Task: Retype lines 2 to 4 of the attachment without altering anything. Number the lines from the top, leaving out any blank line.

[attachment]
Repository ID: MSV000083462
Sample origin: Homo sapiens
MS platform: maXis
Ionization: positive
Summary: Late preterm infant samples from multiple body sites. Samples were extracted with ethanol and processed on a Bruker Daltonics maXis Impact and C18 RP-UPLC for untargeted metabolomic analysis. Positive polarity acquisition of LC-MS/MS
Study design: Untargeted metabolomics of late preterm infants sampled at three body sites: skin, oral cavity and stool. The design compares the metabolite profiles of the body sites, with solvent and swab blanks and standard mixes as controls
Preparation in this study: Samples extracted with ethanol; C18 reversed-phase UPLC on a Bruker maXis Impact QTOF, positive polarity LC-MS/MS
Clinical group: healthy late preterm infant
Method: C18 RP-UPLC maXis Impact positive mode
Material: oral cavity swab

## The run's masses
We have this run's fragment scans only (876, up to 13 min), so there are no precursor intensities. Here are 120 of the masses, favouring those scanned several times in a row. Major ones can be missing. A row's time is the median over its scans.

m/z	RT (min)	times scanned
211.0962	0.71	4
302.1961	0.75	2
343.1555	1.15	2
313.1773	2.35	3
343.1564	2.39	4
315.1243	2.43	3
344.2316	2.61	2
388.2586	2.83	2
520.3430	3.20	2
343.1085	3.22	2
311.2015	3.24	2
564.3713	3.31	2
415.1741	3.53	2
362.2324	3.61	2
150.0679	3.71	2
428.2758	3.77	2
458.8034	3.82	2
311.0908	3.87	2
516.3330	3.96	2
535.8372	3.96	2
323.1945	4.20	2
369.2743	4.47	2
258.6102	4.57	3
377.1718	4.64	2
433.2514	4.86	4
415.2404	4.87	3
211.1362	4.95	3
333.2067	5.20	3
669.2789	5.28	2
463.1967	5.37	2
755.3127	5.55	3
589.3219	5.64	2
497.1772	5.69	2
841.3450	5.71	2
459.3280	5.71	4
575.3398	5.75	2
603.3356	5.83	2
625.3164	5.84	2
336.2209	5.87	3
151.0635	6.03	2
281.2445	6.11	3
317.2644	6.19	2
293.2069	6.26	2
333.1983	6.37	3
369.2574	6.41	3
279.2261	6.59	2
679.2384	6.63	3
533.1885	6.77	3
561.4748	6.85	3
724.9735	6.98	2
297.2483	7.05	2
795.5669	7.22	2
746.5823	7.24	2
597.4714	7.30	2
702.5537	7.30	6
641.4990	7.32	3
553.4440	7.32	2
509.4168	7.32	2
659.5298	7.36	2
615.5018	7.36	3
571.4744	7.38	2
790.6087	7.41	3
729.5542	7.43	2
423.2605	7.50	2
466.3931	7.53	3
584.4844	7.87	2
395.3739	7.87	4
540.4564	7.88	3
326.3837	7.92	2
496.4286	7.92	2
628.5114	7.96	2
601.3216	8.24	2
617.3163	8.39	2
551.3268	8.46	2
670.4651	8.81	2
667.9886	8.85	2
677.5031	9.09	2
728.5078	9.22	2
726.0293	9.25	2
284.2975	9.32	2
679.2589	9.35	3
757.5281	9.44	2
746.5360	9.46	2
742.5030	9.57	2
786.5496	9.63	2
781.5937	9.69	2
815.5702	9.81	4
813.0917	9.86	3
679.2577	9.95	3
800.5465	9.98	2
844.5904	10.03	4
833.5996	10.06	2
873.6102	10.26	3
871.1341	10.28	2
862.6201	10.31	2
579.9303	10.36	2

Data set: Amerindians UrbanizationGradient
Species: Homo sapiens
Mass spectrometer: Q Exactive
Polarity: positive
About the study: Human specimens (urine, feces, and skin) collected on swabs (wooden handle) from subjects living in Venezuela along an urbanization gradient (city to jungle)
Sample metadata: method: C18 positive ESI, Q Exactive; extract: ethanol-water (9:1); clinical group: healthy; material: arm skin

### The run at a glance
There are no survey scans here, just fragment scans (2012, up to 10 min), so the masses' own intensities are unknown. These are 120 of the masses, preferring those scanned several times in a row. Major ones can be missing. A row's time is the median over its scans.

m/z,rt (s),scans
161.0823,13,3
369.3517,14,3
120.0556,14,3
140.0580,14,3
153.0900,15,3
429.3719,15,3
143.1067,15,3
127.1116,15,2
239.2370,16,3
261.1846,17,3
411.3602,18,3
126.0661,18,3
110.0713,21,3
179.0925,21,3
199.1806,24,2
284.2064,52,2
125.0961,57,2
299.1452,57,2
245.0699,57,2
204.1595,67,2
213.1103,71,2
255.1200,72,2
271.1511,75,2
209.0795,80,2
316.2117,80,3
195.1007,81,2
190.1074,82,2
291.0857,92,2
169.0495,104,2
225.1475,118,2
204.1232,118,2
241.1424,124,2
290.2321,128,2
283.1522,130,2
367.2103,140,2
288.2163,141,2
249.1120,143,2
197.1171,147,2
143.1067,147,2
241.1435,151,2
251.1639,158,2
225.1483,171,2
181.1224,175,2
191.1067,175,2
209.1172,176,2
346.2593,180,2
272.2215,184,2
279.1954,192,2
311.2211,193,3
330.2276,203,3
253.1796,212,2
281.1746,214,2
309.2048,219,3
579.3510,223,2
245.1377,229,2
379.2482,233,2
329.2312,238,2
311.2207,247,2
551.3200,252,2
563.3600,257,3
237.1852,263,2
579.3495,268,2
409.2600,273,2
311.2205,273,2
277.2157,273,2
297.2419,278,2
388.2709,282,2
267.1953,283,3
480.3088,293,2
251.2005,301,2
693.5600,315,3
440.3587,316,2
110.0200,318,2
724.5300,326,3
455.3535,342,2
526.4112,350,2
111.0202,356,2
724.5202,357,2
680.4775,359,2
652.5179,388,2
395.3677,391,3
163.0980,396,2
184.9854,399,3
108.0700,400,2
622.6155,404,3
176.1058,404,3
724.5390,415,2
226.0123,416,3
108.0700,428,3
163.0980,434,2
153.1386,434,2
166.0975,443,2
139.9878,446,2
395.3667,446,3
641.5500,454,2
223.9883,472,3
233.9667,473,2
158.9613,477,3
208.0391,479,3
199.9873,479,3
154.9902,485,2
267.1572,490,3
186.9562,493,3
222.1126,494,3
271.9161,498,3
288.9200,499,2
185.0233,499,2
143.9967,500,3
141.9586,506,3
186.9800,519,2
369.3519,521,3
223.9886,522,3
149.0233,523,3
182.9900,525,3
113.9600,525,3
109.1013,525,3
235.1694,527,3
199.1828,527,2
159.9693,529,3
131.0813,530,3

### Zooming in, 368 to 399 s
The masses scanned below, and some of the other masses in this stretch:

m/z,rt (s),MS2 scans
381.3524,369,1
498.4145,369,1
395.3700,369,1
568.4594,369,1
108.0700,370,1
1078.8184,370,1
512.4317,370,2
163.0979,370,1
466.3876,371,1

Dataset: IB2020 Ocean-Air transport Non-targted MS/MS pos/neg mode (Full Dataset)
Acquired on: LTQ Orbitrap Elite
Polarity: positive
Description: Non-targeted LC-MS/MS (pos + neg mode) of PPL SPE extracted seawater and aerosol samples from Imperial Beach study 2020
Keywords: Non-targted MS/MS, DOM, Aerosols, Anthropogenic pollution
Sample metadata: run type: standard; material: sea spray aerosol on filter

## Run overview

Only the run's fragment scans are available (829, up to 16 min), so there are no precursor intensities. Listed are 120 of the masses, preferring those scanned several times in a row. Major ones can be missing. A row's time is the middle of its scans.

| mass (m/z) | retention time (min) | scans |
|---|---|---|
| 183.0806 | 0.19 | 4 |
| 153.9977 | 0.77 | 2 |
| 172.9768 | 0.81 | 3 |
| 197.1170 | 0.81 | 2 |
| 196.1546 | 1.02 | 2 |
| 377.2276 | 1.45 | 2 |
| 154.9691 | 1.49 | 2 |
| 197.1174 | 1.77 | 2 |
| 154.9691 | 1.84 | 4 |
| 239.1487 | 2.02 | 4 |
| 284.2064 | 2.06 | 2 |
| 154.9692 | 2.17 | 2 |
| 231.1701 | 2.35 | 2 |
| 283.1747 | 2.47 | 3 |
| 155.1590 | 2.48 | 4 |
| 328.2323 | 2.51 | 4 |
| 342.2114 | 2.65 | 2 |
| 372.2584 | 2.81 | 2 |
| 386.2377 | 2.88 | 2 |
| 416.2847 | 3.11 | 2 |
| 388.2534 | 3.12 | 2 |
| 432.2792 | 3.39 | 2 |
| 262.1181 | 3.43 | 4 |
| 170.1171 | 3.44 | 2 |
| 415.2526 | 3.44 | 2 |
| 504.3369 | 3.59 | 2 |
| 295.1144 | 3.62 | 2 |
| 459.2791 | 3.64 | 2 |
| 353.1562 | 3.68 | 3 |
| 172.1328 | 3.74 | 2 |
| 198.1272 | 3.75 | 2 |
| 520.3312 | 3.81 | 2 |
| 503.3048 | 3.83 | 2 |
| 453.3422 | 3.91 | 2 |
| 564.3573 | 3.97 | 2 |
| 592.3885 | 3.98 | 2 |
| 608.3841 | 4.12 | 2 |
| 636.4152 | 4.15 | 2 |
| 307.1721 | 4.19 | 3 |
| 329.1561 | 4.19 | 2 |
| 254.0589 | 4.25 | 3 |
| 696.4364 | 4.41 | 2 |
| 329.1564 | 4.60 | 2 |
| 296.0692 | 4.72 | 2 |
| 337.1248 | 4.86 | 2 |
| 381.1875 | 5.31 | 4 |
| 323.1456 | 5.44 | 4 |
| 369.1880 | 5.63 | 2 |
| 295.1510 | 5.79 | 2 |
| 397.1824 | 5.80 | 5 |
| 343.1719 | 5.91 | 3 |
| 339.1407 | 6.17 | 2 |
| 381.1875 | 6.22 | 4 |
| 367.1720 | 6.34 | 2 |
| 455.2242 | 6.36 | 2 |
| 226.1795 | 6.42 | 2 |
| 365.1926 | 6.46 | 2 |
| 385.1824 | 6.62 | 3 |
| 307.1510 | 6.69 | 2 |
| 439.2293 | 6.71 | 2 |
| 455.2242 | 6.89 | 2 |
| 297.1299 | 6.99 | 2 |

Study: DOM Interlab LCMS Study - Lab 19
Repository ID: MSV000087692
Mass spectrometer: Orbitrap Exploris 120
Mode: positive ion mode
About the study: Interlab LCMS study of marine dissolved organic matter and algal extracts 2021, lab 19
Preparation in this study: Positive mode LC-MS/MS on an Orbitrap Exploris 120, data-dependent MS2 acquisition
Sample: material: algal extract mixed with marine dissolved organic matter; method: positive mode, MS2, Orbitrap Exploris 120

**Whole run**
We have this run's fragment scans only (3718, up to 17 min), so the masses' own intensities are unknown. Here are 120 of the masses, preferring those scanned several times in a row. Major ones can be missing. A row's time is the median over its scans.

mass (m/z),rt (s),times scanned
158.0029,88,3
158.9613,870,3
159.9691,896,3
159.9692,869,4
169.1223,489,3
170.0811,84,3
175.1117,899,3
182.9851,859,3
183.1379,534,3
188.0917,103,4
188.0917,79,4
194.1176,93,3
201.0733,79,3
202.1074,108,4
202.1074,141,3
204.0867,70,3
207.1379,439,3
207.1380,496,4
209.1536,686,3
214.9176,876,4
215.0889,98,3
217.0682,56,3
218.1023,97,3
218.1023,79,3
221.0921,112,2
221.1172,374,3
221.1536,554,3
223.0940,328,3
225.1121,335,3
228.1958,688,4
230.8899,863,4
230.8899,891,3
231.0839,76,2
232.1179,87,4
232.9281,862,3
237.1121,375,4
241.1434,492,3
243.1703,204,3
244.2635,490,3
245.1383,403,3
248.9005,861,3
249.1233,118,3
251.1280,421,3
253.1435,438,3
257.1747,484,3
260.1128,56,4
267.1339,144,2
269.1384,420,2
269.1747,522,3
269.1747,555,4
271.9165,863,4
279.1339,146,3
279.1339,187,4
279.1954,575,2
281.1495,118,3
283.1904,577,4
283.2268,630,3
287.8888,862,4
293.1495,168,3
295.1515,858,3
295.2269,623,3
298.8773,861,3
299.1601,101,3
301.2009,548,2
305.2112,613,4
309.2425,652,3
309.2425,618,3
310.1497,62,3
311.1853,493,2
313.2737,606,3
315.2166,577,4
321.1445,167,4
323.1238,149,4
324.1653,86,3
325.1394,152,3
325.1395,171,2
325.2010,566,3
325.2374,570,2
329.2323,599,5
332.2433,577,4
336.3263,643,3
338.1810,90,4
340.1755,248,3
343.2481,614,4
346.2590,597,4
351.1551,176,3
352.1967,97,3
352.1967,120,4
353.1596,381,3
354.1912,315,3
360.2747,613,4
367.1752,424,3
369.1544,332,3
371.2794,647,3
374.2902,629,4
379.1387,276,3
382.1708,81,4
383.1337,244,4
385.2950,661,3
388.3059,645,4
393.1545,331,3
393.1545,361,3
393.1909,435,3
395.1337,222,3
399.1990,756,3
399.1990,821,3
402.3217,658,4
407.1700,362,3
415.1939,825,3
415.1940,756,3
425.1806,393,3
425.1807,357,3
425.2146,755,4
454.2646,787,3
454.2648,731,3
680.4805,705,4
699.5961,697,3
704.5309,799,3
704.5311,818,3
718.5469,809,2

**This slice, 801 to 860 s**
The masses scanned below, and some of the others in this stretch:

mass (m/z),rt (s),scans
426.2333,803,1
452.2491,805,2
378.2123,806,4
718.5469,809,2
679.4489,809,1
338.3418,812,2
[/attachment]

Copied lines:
Sample origin: Homo sapiens
MS platform: maXis
Ionization: positive